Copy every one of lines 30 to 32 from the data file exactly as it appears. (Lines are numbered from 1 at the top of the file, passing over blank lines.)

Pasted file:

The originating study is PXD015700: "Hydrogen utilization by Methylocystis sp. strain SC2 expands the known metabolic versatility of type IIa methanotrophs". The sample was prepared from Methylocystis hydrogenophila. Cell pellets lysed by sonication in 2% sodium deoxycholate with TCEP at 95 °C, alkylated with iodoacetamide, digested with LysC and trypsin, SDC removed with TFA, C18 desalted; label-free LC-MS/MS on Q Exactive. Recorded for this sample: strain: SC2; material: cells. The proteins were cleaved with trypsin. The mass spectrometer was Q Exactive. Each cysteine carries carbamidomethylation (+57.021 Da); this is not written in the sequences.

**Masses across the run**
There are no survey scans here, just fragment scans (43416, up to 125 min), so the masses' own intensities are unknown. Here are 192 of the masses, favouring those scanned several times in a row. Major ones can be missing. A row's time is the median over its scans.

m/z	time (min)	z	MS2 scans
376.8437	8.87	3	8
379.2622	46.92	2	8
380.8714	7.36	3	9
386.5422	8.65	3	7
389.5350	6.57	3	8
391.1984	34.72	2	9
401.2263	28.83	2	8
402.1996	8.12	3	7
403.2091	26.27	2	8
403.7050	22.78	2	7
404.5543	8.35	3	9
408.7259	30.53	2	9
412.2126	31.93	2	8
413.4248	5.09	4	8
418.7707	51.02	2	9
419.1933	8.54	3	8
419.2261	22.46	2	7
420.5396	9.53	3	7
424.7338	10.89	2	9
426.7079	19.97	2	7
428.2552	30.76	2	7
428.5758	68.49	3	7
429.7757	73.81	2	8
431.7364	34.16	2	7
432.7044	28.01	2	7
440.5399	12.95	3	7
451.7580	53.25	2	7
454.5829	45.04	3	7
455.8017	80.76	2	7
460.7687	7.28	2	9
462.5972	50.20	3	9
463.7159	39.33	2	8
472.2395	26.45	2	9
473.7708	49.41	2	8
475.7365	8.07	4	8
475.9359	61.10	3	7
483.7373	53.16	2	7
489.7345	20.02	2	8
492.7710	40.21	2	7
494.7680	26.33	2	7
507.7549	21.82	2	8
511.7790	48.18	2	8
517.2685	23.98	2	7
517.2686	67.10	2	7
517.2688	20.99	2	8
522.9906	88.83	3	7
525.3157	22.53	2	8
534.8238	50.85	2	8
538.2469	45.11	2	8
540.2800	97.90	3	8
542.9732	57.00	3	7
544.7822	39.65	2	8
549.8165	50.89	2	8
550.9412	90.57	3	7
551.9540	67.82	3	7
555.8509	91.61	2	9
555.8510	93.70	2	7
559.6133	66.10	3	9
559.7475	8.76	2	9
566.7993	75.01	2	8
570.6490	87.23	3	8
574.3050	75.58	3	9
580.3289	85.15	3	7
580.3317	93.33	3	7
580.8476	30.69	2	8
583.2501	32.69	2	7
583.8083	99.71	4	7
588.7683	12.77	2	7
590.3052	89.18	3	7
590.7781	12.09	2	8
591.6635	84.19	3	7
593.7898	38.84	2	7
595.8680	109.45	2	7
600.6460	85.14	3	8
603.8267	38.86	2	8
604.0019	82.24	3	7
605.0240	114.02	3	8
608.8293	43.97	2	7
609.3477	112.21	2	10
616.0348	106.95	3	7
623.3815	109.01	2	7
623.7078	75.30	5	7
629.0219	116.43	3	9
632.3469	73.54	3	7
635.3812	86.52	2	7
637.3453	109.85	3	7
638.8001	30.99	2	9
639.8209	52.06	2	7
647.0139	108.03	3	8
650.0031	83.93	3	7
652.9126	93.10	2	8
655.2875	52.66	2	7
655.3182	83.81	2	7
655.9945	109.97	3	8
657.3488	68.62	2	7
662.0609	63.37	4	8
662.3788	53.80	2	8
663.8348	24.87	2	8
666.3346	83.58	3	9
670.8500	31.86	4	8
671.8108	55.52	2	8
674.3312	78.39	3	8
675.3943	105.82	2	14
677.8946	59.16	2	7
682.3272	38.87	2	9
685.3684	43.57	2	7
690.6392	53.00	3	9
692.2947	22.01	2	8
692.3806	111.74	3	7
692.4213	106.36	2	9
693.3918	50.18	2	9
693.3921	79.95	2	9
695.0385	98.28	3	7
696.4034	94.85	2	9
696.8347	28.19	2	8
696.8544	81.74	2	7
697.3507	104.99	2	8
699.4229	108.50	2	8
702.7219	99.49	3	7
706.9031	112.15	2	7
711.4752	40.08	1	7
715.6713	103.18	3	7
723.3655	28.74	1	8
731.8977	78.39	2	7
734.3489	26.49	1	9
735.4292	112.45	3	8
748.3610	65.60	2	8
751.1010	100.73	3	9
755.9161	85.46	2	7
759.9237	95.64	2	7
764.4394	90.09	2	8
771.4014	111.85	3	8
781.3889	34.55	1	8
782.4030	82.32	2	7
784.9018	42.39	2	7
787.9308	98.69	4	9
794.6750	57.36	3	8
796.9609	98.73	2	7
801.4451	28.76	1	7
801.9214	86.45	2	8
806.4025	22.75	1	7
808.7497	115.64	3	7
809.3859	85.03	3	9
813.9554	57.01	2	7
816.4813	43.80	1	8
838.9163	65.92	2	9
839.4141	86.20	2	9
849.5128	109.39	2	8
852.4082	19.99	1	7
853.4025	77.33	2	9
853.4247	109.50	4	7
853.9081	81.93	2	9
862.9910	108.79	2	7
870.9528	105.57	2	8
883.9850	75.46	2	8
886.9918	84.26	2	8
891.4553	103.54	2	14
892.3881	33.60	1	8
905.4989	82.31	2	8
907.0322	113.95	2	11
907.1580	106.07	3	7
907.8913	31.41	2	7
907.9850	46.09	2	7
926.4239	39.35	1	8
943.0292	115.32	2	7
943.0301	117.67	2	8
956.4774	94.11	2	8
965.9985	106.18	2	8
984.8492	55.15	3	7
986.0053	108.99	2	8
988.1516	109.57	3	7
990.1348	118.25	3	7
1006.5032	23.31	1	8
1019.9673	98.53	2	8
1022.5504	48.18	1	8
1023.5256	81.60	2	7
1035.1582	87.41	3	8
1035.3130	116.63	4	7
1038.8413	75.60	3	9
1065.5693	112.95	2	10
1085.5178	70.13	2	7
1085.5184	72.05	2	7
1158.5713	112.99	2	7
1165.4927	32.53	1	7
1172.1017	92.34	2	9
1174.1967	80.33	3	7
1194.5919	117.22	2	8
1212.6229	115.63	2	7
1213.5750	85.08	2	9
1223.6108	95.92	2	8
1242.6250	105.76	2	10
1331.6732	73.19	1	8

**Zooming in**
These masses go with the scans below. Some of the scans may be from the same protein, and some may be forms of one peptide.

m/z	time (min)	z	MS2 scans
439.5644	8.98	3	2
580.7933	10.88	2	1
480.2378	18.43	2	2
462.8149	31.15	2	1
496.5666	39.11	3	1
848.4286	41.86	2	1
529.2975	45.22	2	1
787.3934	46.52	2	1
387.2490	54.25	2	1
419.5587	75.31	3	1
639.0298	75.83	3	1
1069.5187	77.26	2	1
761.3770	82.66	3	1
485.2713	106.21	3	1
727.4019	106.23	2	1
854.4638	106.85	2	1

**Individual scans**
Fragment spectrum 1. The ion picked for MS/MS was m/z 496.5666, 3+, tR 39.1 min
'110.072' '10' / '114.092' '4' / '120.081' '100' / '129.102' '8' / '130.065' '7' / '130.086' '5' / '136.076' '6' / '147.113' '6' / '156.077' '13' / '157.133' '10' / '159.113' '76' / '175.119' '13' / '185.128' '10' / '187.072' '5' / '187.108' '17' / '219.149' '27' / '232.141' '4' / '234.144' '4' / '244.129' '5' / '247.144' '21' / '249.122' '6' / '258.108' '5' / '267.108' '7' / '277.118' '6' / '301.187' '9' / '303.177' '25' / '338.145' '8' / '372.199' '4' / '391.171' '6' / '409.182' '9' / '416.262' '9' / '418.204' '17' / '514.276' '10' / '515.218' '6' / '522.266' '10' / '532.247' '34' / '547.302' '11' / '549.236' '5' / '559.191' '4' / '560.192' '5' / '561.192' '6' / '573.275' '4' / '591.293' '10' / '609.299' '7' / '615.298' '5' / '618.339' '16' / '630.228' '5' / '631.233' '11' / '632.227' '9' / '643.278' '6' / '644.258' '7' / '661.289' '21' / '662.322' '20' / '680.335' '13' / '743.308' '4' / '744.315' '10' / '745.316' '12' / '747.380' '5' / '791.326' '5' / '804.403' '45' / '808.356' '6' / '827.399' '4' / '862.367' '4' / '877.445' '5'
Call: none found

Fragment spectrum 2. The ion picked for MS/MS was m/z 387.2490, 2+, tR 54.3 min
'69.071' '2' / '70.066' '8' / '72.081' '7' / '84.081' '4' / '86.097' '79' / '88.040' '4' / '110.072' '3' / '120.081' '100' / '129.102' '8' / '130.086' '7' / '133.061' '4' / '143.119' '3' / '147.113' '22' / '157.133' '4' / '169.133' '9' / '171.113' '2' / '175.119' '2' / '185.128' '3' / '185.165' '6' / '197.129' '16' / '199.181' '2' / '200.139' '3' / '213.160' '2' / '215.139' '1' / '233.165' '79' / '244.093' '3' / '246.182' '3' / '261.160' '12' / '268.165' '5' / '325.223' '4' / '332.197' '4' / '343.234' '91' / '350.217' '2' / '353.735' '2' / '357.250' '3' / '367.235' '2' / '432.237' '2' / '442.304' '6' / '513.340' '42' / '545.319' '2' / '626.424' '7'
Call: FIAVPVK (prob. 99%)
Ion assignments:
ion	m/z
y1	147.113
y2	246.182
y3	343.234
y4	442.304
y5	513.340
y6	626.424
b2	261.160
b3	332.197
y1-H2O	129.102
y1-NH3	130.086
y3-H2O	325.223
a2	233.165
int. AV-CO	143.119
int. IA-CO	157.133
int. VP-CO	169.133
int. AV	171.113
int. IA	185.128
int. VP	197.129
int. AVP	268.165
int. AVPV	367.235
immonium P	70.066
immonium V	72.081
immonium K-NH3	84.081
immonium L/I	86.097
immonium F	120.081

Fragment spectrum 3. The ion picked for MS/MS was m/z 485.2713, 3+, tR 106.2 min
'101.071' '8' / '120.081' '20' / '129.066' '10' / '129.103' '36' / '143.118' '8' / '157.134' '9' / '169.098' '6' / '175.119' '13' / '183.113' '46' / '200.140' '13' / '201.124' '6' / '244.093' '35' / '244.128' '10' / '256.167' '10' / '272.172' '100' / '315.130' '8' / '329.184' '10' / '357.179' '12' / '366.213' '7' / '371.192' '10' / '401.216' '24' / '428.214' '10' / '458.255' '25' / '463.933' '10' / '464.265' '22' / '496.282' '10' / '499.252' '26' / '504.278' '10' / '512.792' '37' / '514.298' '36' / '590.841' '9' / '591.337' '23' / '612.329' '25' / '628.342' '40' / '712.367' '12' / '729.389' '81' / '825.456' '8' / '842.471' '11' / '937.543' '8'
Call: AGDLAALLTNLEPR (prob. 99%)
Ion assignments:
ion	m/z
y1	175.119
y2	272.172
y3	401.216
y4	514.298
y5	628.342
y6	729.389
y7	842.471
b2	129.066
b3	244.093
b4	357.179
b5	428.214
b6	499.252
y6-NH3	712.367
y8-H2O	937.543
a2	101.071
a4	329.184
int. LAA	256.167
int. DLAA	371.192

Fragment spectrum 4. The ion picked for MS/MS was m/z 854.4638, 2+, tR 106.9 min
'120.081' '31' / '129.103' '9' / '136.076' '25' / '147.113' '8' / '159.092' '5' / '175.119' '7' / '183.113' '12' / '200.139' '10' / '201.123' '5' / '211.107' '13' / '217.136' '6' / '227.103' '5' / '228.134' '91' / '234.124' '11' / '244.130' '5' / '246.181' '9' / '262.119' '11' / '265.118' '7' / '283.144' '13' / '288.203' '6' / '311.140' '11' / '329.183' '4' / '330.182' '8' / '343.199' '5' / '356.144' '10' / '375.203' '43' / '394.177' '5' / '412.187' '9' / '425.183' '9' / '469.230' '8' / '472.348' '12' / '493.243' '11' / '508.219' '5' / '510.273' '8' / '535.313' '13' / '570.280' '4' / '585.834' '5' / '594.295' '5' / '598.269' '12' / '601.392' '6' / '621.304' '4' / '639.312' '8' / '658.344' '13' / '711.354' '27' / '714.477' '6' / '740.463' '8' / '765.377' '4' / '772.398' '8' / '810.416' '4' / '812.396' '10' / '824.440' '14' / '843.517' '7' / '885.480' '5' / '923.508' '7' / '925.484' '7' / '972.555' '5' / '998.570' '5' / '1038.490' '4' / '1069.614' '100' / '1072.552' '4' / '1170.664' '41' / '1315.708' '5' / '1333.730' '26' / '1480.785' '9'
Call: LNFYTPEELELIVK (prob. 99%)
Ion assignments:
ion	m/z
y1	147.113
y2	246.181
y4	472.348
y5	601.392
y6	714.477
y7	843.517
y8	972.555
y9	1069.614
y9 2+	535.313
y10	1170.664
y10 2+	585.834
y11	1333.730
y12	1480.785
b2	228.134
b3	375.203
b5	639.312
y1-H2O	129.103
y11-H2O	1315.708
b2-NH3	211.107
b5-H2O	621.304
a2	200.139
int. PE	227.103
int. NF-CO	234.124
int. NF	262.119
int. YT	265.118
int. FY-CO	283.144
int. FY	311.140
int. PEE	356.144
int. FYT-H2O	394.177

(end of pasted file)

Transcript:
440.5399	12.95	3	7
451.7580	53.25	2	7
454.5829	45.04	3	7